SF school board accepts deal between district, teachers' union on COVID precautions needed to reopen

San Francisco's school board unanimously voted 7-0 Tuesday night to accept a deal between the district and employee unions, including United Educators of San Francisco teachers' union, over health and safety precautions needed to reopen schools. 

However, the details of scheduling in-person hours remain a point of contention that still need to be worked out. 

The agreement includes provisions that vaccines be provided for all staff, free COVID tests for all staff and students, mandatory screenings at all schools and a public dashboard that lists all COVID cases in the schools. 

Tuesday's much-anticipated meeting saw the board hearing hours of public comment and presentation into the night as they decided how they would vote on a return to in-person learning.

There is still no word on a timeline on the return to in-person instruction and the district says there are too many factors to predict when students will return.

But families are starting to get an idea of what in-person learning may look like.

San Francisco families once again held a Zoom in-- an outdoor protest against distance learning. Parents said their kids are suffering because they're not attending school in person.

"Our experience with distance learning has been challenging," said Lesley, the mother of a San Francisco student. "I think the learning volume is not there."

Now there is a glimmer of hope. 

"I know many families are anxiously awaiting clarity and we're working to get there," said Dr. Vincent Matthews, SFUSD superintendent.

The superintendent said the district has been pushing for as much in-person instruction as possible.

"Students would be able to return for five full days, five hours each day in schools with fewer requests for in-person learning," said Dr. Matthews. "Schools we're calling lower demand schools."

The district said it is pushing for the youngest students to return first; pre-K through 2nd grade, and students with special needs. The district said about 50 elementary schools would have enough space for five-day instruction. 25 schools would have to alternate two days of in-school and three days of distance learning.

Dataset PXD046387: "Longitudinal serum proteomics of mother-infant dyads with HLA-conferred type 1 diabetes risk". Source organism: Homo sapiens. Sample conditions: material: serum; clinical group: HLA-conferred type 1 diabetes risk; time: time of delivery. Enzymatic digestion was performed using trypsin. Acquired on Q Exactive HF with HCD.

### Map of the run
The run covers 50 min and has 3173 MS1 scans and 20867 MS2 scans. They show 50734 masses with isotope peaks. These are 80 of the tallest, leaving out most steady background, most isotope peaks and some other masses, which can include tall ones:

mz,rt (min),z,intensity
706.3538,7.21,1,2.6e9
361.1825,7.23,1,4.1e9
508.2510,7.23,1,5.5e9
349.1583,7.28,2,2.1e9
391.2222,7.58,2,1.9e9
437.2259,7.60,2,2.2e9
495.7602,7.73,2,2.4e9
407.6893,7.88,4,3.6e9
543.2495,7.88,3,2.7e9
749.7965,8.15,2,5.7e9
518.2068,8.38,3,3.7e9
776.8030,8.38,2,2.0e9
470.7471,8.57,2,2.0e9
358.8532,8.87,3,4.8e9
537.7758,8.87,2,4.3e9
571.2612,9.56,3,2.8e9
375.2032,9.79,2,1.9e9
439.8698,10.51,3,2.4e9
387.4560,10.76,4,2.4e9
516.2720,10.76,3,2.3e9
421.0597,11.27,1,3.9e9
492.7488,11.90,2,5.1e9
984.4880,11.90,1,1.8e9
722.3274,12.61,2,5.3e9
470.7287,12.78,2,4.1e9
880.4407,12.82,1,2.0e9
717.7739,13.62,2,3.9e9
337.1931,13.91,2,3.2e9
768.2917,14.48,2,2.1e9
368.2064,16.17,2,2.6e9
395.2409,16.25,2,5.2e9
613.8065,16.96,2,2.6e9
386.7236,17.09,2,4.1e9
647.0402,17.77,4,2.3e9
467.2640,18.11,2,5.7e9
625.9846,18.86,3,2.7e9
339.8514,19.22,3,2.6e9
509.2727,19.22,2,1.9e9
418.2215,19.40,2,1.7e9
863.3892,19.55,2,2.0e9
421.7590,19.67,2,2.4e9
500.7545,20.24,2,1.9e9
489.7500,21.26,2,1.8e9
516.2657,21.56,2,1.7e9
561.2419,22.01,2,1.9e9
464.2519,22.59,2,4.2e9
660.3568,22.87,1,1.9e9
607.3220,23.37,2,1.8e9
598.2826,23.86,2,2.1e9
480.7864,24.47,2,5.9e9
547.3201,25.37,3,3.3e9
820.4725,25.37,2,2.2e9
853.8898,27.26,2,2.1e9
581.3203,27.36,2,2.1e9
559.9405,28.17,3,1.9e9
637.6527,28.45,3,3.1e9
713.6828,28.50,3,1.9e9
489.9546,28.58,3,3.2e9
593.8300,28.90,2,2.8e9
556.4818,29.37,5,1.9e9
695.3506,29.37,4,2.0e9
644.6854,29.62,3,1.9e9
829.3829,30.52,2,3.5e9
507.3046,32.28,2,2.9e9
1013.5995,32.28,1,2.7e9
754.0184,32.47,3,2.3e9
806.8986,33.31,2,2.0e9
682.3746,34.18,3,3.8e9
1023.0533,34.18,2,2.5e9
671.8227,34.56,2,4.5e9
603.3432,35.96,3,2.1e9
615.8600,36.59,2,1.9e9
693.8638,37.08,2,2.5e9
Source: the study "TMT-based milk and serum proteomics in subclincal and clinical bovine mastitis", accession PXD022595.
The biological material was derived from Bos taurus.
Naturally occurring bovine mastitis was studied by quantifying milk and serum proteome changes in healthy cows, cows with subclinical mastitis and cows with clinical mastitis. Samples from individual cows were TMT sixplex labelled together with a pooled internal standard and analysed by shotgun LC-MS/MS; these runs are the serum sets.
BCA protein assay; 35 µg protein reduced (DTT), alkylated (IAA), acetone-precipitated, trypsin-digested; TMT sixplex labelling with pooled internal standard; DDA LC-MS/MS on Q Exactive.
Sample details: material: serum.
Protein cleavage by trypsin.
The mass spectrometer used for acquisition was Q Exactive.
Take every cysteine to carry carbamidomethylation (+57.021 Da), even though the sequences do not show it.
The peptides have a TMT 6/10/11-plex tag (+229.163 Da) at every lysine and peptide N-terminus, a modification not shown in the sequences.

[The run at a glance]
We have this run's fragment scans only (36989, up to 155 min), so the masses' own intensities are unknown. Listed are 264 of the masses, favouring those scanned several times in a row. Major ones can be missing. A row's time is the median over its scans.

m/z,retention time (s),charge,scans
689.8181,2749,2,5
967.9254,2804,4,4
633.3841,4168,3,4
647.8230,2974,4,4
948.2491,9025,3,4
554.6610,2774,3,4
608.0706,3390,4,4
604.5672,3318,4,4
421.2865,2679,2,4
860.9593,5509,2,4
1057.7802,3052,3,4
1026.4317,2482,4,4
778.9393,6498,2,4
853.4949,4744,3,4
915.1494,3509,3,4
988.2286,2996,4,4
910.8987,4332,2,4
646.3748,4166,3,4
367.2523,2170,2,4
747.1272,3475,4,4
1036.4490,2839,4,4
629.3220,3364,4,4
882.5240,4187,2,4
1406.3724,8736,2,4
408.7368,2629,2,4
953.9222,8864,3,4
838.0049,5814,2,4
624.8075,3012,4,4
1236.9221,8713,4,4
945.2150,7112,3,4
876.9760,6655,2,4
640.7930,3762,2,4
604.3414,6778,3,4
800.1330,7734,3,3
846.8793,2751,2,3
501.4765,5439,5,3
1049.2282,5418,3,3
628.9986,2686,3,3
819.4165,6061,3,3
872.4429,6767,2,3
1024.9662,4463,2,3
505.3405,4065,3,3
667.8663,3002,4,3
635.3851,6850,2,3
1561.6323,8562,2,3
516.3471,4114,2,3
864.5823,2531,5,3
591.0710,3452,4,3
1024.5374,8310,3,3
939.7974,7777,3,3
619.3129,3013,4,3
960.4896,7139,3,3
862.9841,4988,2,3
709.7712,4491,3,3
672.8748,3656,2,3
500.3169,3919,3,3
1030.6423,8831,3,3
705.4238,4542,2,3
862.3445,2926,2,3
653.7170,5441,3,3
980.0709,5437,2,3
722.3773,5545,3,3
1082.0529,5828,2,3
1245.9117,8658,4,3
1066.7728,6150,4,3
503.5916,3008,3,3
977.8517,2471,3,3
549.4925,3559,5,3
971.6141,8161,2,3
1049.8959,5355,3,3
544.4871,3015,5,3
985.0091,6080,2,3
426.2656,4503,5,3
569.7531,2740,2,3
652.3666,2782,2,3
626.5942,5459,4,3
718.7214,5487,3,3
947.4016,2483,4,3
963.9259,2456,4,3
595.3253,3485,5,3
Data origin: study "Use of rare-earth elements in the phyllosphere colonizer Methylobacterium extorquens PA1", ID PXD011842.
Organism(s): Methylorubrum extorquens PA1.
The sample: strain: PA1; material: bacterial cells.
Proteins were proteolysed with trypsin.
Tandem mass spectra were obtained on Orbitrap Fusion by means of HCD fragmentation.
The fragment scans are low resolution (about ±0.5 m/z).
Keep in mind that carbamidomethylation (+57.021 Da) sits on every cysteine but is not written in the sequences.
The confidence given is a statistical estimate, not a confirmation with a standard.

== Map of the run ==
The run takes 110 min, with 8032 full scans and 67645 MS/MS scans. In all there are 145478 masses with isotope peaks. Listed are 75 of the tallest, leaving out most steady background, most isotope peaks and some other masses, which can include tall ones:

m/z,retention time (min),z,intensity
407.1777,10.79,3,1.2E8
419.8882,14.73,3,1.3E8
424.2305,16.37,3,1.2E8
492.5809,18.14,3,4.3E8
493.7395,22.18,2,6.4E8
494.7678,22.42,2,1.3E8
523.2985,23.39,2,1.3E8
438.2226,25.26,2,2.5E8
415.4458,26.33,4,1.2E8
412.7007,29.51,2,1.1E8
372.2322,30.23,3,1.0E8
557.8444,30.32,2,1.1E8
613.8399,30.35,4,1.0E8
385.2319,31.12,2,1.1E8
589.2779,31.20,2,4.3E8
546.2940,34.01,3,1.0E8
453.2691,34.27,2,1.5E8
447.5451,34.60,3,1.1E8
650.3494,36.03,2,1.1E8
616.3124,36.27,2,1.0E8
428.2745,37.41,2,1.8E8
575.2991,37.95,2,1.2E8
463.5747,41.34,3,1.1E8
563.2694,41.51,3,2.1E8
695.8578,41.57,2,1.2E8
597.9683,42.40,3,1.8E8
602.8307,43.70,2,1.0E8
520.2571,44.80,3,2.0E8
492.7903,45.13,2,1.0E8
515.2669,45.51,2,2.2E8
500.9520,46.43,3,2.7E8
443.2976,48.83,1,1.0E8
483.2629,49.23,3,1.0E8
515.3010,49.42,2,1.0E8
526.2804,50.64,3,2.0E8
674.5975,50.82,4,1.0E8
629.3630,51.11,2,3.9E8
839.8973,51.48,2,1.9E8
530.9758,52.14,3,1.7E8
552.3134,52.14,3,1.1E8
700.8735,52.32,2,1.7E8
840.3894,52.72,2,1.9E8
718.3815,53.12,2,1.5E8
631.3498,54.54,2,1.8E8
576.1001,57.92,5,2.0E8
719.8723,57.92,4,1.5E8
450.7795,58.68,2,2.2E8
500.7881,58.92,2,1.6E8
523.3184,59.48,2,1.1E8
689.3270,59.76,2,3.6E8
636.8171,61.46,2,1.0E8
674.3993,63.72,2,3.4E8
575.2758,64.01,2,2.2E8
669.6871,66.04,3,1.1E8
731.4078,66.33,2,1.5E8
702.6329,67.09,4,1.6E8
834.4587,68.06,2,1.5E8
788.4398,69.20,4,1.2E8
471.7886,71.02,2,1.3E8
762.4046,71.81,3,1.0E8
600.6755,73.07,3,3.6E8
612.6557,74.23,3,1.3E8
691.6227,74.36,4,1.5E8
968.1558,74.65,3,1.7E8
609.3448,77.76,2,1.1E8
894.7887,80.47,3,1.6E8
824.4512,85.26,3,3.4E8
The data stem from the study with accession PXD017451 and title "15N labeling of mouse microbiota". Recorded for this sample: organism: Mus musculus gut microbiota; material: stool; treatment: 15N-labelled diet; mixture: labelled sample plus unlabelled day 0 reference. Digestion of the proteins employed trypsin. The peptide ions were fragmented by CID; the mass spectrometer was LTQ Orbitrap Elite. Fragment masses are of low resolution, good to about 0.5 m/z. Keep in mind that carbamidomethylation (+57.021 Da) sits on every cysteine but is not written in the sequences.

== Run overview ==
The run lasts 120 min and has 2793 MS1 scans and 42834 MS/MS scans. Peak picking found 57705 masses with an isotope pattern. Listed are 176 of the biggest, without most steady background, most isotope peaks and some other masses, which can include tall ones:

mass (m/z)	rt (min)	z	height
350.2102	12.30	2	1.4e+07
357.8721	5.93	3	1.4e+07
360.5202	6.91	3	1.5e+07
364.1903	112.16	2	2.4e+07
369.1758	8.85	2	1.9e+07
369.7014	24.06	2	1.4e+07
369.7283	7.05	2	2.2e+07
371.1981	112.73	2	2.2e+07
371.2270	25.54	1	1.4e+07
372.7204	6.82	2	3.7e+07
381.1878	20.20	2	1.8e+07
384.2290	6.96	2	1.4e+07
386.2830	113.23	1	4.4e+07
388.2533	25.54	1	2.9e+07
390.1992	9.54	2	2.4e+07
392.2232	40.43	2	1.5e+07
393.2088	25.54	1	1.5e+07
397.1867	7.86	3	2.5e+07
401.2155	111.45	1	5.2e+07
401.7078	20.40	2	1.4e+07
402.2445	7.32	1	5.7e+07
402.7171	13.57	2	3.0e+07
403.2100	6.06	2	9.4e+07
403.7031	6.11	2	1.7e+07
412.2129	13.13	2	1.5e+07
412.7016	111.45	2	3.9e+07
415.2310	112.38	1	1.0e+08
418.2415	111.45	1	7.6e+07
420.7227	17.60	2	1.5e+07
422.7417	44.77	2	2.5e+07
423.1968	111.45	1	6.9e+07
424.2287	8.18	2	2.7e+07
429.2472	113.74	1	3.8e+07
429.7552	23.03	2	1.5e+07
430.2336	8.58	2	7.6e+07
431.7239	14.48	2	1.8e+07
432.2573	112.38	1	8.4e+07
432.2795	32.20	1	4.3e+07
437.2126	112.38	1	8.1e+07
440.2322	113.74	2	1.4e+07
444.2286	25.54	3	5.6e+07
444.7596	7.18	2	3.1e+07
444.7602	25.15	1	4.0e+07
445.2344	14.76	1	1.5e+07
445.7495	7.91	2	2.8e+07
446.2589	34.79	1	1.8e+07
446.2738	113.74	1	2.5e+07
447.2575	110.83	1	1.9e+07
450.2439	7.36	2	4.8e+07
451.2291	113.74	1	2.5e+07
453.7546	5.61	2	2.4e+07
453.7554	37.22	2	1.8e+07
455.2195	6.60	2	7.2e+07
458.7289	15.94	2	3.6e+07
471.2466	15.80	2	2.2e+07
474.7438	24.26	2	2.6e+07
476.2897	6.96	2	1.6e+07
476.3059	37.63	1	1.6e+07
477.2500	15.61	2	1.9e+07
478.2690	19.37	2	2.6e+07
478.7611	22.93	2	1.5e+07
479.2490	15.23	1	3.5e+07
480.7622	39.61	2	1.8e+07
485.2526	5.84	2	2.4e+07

But the superintendent said the teachers' union rejects that plan. Matthews said under the union's plan, students would not receive more than three hours of in-person instruction each day. 

United Educators said their plan allows students to remain with their current teachers and cohorts. 

The district said for schools with a higher percentage of families wanting to return to in-person instruction, the schools simply cannot accommodate all of those kids in person, so they will have to split their time between online and in person learning.

"At these schools we will use a hybrid instructional schedule," said Enikia Ford-Morthel, Deputy Superintendent of Instruction. "And what that means is some of the babies will spend days in person and some of the babies will also spend days distance learning remotely."

The district is still not committing to a date certain for students to return to classrooms.

"We don't have a date set for a variety of reasons. We cannot predict when staff in the first wave of schools will be able to get the vaccine," said Ford-Morthel. "We can't predict when San Francisco will be in the red or orange tiers and we cannot predict when we will be completed in bargaining with our labor partners."

Earlier in the day, the teachers union released a statement that hints that the negotiations process may be hitting a rough patch, the statement read in part, "Teachers say they are pressing the district to move towards an agreement with more urgency. 'At this point, we believe there needs to be a trusted mediator to intervene, as we have lost confidence in the superintendent to manage this process.'"

The superintendent has not yet responded to the union's calls for a mediator. 

KTVU's Jana Katsuyama contributed to this story.